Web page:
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Family suing after IMPD officer cleared of 'choke hold' incident during man's epileptic seizure

Indianapolis Metropolitan Police say the officer who restrained a man during an epileptic seizure inside a gas station did not violate any department policy or procedures.

INDIANAPOLIS (WTHR) — Indianapolis Metropolitan Police say the officer who restrained a man during an epileptic seizure inside a gas station did not violate any department policy or procedures.

An internal affairs investigation found that Officer Maurice Norris used reasonable force against Christopher Knox.

The Knox family just wanted an apology and better training for officers. But now they plan to sue the city.

Store security video from March 30, 2018, shows how Knox collapsed at the counter inside the Speedway at 10th Street and Lynhurst Drive.

IMPD Officer Maurice Norris responded first. He observed Knox sitting on the floor for about 30 seconds after arriving before acting to physically restrain him.

"All of a sudden he reaches down there and puts him in a choke hold and puts his knee in his back and goes from there," said Darrell Knox, Chris' father, describing what he saw in the video. "It just escalated."

Darrell says Chris has suffered epileptic seizures about once a month for 15 years.

"He has violent seizures," said Darrell, who has power of attorney over his 32-year-old son. "When I say violent, he flails his arms and his body. Me and my son, both of us, we can't even hold him down. He's just extra strong, if you will."

IMPD Chief Bryan Roach responded in a statement to WTHR:

"The IMPD is committed to addressing the needs of residents in crisis and helping them return to a healthy equilibrium. That's why we've rolled out crisis intervention, mental health first aid, and de-escalation training to all our officers and have launched innovative units like our Mobile Crisis Assistance Teams and Behavioral Health Units to divert residents in crisis from jail and instead connect them with critical services, resources, and care. The unfortunate reality of our work is reasonable use of force is sometimes necessary to ensure the safety of the public.

In the incident in question, Mr. Knox was verbally and physically combative not only with the responding officer, but also with a female customer of the gas station who was struck in the head when attempting to assist him prior to the officer's arrival. In an effort to minimize harm to all involved, the officer made the difficult decision to detain Knox as a result of his aggressive behavior and demeanor more consistent with narcotics than with a seizure.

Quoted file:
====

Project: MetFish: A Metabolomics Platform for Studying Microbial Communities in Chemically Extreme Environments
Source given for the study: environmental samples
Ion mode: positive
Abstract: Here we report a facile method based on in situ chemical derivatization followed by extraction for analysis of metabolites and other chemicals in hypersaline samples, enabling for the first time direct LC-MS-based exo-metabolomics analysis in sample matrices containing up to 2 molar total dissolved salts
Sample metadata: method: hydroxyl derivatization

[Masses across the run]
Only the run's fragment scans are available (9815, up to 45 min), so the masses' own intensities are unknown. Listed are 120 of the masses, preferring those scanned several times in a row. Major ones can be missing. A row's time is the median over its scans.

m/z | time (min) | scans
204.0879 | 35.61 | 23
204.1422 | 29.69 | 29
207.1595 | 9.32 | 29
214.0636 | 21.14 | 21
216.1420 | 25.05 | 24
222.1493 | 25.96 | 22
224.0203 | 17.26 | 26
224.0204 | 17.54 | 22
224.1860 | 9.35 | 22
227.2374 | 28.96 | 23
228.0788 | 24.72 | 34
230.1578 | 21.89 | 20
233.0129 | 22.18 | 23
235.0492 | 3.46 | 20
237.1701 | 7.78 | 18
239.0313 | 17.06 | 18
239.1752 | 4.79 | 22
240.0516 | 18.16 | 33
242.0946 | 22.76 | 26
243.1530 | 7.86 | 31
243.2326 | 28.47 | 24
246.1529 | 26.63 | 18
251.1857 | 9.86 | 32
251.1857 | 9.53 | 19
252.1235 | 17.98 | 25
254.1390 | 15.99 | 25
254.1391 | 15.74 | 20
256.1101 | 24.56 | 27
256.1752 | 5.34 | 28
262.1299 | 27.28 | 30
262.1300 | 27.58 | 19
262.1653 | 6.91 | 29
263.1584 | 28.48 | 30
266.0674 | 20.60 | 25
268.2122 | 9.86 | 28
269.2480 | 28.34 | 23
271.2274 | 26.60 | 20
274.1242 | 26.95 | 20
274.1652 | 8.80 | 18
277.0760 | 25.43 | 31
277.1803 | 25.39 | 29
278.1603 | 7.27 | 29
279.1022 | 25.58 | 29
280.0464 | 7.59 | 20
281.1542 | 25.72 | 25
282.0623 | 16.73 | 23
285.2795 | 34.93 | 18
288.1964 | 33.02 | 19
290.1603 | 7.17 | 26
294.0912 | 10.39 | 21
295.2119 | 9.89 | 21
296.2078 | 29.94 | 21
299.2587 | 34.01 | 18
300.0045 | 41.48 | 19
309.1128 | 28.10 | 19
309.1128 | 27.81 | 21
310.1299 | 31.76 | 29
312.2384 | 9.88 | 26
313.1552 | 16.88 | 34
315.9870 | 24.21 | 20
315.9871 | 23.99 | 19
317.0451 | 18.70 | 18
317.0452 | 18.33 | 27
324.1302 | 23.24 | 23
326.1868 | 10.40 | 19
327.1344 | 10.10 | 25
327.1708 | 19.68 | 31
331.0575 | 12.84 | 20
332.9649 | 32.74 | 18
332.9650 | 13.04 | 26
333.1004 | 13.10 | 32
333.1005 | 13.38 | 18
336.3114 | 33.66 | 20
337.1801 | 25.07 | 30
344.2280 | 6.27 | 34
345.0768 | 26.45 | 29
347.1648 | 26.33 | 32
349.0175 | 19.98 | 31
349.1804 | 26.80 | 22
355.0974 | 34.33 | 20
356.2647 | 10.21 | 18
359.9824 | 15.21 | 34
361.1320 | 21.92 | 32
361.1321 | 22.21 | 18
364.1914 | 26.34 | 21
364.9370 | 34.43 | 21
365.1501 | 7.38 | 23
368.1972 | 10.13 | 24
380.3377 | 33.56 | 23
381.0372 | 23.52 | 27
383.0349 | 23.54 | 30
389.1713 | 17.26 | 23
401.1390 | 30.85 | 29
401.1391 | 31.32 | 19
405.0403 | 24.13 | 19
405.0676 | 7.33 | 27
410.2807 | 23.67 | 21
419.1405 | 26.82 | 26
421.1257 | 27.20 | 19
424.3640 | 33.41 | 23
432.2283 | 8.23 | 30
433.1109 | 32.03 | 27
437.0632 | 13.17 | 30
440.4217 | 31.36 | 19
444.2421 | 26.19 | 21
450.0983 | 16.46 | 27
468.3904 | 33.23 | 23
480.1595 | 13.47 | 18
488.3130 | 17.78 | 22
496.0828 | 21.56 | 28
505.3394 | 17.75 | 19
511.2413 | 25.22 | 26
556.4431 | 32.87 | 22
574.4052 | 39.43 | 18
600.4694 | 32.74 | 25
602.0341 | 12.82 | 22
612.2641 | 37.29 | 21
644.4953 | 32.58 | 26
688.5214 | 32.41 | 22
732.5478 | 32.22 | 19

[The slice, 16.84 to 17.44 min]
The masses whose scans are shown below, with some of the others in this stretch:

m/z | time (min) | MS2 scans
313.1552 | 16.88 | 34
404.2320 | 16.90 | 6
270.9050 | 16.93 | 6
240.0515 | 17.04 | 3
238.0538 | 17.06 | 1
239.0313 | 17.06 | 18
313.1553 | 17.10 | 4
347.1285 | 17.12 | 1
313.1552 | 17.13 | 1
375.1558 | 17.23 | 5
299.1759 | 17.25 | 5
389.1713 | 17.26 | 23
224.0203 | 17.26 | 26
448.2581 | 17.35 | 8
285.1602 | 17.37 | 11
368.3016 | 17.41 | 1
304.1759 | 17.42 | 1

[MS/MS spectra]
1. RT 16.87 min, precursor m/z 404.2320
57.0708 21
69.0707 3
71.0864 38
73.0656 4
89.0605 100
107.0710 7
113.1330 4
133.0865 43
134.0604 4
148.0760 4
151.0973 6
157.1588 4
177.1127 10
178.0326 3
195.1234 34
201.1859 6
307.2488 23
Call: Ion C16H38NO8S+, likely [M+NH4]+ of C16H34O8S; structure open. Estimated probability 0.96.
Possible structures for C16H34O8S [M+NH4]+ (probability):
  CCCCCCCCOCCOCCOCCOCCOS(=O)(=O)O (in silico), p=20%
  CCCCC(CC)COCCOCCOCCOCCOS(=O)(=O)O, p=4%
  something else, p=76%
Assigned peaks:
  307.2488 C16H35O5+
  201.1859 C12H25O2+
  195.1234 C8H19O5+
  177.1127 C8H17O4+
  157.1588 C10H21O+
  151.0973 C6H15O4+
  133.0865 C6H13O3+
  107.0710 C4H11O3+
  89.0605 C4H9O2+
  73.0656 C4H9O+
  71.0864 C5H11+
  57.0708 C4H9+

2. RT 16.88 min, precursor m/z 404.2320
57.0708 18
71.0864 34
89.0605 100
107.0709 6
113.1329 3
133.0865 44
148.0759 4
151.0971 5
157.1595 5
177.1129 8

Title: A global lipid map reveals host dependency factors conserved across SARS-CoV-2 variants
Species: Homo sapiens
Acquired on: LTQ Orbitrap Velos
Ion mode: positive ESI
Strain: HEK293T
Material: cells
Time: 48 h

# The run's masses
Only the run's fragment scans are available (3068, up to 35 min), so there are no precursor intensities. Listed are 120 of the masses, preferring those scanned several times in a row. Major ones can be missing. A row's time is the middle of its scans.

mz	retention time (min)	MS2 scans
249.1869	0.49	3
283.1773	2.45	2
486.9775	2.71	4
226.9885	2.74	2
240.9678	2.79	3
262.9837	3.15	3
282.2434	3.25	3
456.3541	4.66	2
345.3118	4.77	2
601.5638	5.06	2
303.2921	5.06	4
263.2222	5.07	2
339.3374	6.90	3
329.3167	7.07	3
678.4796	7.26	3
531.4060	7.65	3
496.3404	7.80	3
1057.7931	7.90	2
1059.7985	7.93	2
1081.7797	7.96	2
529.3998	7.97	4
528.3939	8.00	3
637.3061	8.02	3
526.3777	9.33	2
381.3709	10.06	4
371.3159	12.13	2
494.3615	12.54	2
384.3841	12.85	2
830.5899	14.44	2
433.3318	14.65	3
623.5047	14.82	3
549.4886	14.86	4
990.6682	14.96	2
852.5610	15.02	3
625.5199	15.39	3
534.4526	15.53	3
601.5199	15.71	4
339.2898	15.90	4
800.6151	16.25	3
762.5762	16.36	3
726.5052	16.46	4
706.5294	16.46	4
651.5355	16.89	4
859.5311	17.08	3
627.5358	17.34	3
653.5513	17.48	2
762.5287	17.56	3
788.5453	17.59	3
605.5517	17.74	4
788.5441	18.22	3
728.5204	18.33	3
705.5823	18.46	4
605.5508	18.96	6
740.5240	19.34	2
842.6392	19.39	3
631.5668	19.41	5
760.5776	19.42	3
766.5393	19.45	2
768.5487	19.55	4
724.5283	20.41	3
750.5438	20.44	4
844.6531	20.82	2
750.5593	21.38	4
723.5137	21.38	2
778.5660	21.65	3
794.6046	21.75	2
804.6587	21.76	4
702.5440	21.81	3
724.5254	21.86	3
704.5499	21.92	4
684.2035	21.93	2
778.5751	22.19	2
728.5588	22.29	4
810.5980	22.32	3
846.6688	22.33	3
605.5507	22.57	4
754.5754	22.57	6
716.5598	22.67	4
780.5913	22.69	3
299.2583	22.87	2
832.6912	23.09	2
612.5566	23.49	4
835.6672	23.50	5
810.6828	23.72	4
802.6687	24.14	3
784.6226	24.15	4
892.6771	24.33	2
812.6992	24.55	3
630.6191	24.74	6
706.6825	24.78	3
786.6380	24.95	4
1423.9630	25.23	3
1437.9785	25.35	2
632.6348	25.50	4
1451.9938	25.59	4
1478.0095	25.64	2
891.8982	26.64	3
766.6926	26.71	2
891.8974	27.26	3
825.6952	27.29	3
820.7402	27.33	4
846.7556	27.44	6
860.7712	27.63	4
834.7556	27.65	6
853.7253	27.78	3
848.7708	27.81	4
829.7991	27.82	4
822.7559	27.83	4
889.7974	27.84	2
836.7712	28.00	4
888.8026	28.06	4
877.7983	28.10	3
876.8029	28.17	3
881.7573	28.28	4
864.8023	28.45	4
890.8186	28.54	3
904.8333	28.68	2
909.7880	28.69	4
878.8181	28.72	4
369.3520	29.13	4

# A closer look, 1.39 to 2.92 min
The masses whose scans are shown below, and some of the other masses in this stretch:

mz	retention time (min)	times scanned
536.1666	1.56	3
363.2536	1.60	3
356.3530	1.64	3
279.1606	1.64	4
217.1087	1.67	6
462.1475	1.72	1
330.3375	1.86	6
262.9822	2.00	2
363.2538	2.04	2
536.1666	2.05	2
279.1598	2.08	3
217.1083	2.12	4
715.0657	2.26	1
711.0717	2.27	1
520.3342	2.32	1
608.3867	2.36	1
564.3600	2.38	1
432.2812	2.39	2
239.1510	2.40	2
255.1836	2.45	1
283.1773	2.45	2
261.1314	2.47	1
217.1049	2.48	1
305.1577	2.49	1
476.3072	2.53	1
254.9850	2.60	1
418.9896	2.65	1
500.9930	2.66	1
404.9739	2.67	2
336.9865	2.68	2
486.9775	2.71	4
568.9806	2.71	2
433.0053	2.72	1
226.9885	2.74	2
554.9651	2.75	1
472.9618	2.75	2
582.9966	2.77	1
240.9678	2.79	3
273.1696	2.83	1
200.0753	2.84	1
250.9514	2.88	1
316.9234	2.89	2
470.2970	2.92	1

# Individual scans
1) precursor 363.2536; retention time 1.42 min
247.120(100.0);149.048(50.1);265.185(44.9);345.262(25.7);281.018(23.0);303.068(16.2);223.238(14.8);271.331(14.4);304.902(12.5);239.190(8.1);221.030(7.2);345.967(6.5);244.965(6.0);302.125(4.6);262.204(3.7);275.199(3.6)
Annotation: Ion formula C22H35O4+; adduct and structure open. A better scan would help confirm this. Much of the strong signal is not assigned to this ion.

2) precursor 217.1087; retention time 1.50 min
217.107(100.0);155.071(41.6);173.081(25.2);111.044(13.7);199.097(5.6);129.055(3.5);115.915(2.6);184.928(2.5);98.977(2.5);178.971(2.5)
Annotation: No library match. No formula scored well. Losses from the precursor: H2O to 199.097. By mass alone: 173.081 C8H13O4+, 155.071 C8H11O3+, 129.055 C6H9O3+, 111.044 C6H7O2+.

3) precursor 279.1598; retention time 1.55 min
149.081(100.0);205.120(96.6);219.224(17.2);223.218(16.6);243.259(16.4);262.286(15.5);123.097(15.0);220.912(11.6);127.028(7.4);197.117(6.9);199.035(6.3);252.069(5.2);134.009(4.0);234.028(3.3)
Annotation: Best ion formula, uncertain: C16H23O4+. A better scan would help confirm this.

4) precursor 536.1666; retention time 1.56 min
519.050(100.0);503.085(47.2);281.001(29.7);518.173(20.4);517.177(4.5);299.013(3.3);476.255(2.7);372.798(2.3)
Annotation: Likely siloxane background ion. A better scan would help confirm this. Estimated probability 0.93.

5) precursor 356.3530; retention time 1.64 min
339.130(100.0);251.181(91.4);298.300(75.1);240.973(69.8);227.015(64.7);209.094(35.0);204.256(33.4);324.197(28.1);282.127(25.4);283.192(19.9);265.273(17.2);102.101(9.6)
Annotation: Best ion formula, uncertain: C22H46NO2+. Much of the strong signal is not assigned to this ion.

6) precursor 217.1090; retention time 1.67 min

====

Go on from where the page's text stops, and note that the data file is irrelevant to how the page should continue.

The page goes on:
The Internal Affairs investigation into this incident found the responding officer used a reasonable amount of force and did not violate IMPD policy or procedure. We appreciate and continue to discuss this incident and others to better perform our jobs and reach our high expectations."

Officer Norris wrestled with Chris for two minutes before the two men separated. When Officer Tiffany Christy arrived as backup, Officer Norris tackled Chris, throwing him to the ground.

"She started helping the other officer," said Darrell. "I would say beat him instead of control him. They were kicking him, cussing, everything. Then they tased him also."

A customer's cell phone video includes audio of the incident.

Officer Christy can be heard shouting for Chris to stop resisting while both officers are on top of him. Chris is heard crying out in pain.

"When the police do beat up an epileptic who's having a seizure, when they strike that person in the head multiple times, take him to jail, no charges are filed, they have to accept responsibility for that conduct," said Carl Brizzi, attorney for the Knox family. "No one's saying anything criminal happened or anything like that. But you have to take responsibility when you make mistakes."

Epilepsy Foundation Indiana says 69,000 Hoosiers have epilepsy and one in 26 people will suffer a seizure in their lifetime.

"You never want to restrain someone having a seizure because it can cause damage, it can be dangerous," said Ryan Keys, Epilepsy Foundation Indiana Executive Director. "If they’re down, you try to put them on their side. Make sure you can put something soft under their head if they're still convulsing and you just stay with them until they are coherent again. But if you put your hand on them, they may actually attack because it's a fight or flight response."

Keys says most epileptic seizures last less than five minutes. The Epilepsy Foundation offers free in-person or online training to first responders.

"If this happens again, which I'm sure it's going to, they need to be trained better," Darrell said. "At least have one medical officer go in there instead of just an officer that decides they're going to kick the crap out of my son."

Darrell says Chris has no recollection of what happened to him at the gas station a year ago. Chris was arrested during the incident, but all charges were dropped.

The Citizens Police Complaint Board exonerated Officer Christy but ruled that Officer Norris used excessive force and violated arrest procedures. The IMPD internal affairs investigation found Officer Norris followed his training.

Chief Roach agreed with internal affairs. He denied the board's finding, which is within his authority. He told board president Duane Ingram that he considered additional evidence that the Officer Norris had responded to other recent drug overdoses in the neighborhood.

With representation by Brizzi, the Knox family is pursuing a federal civil rights violation lawsuit against the city.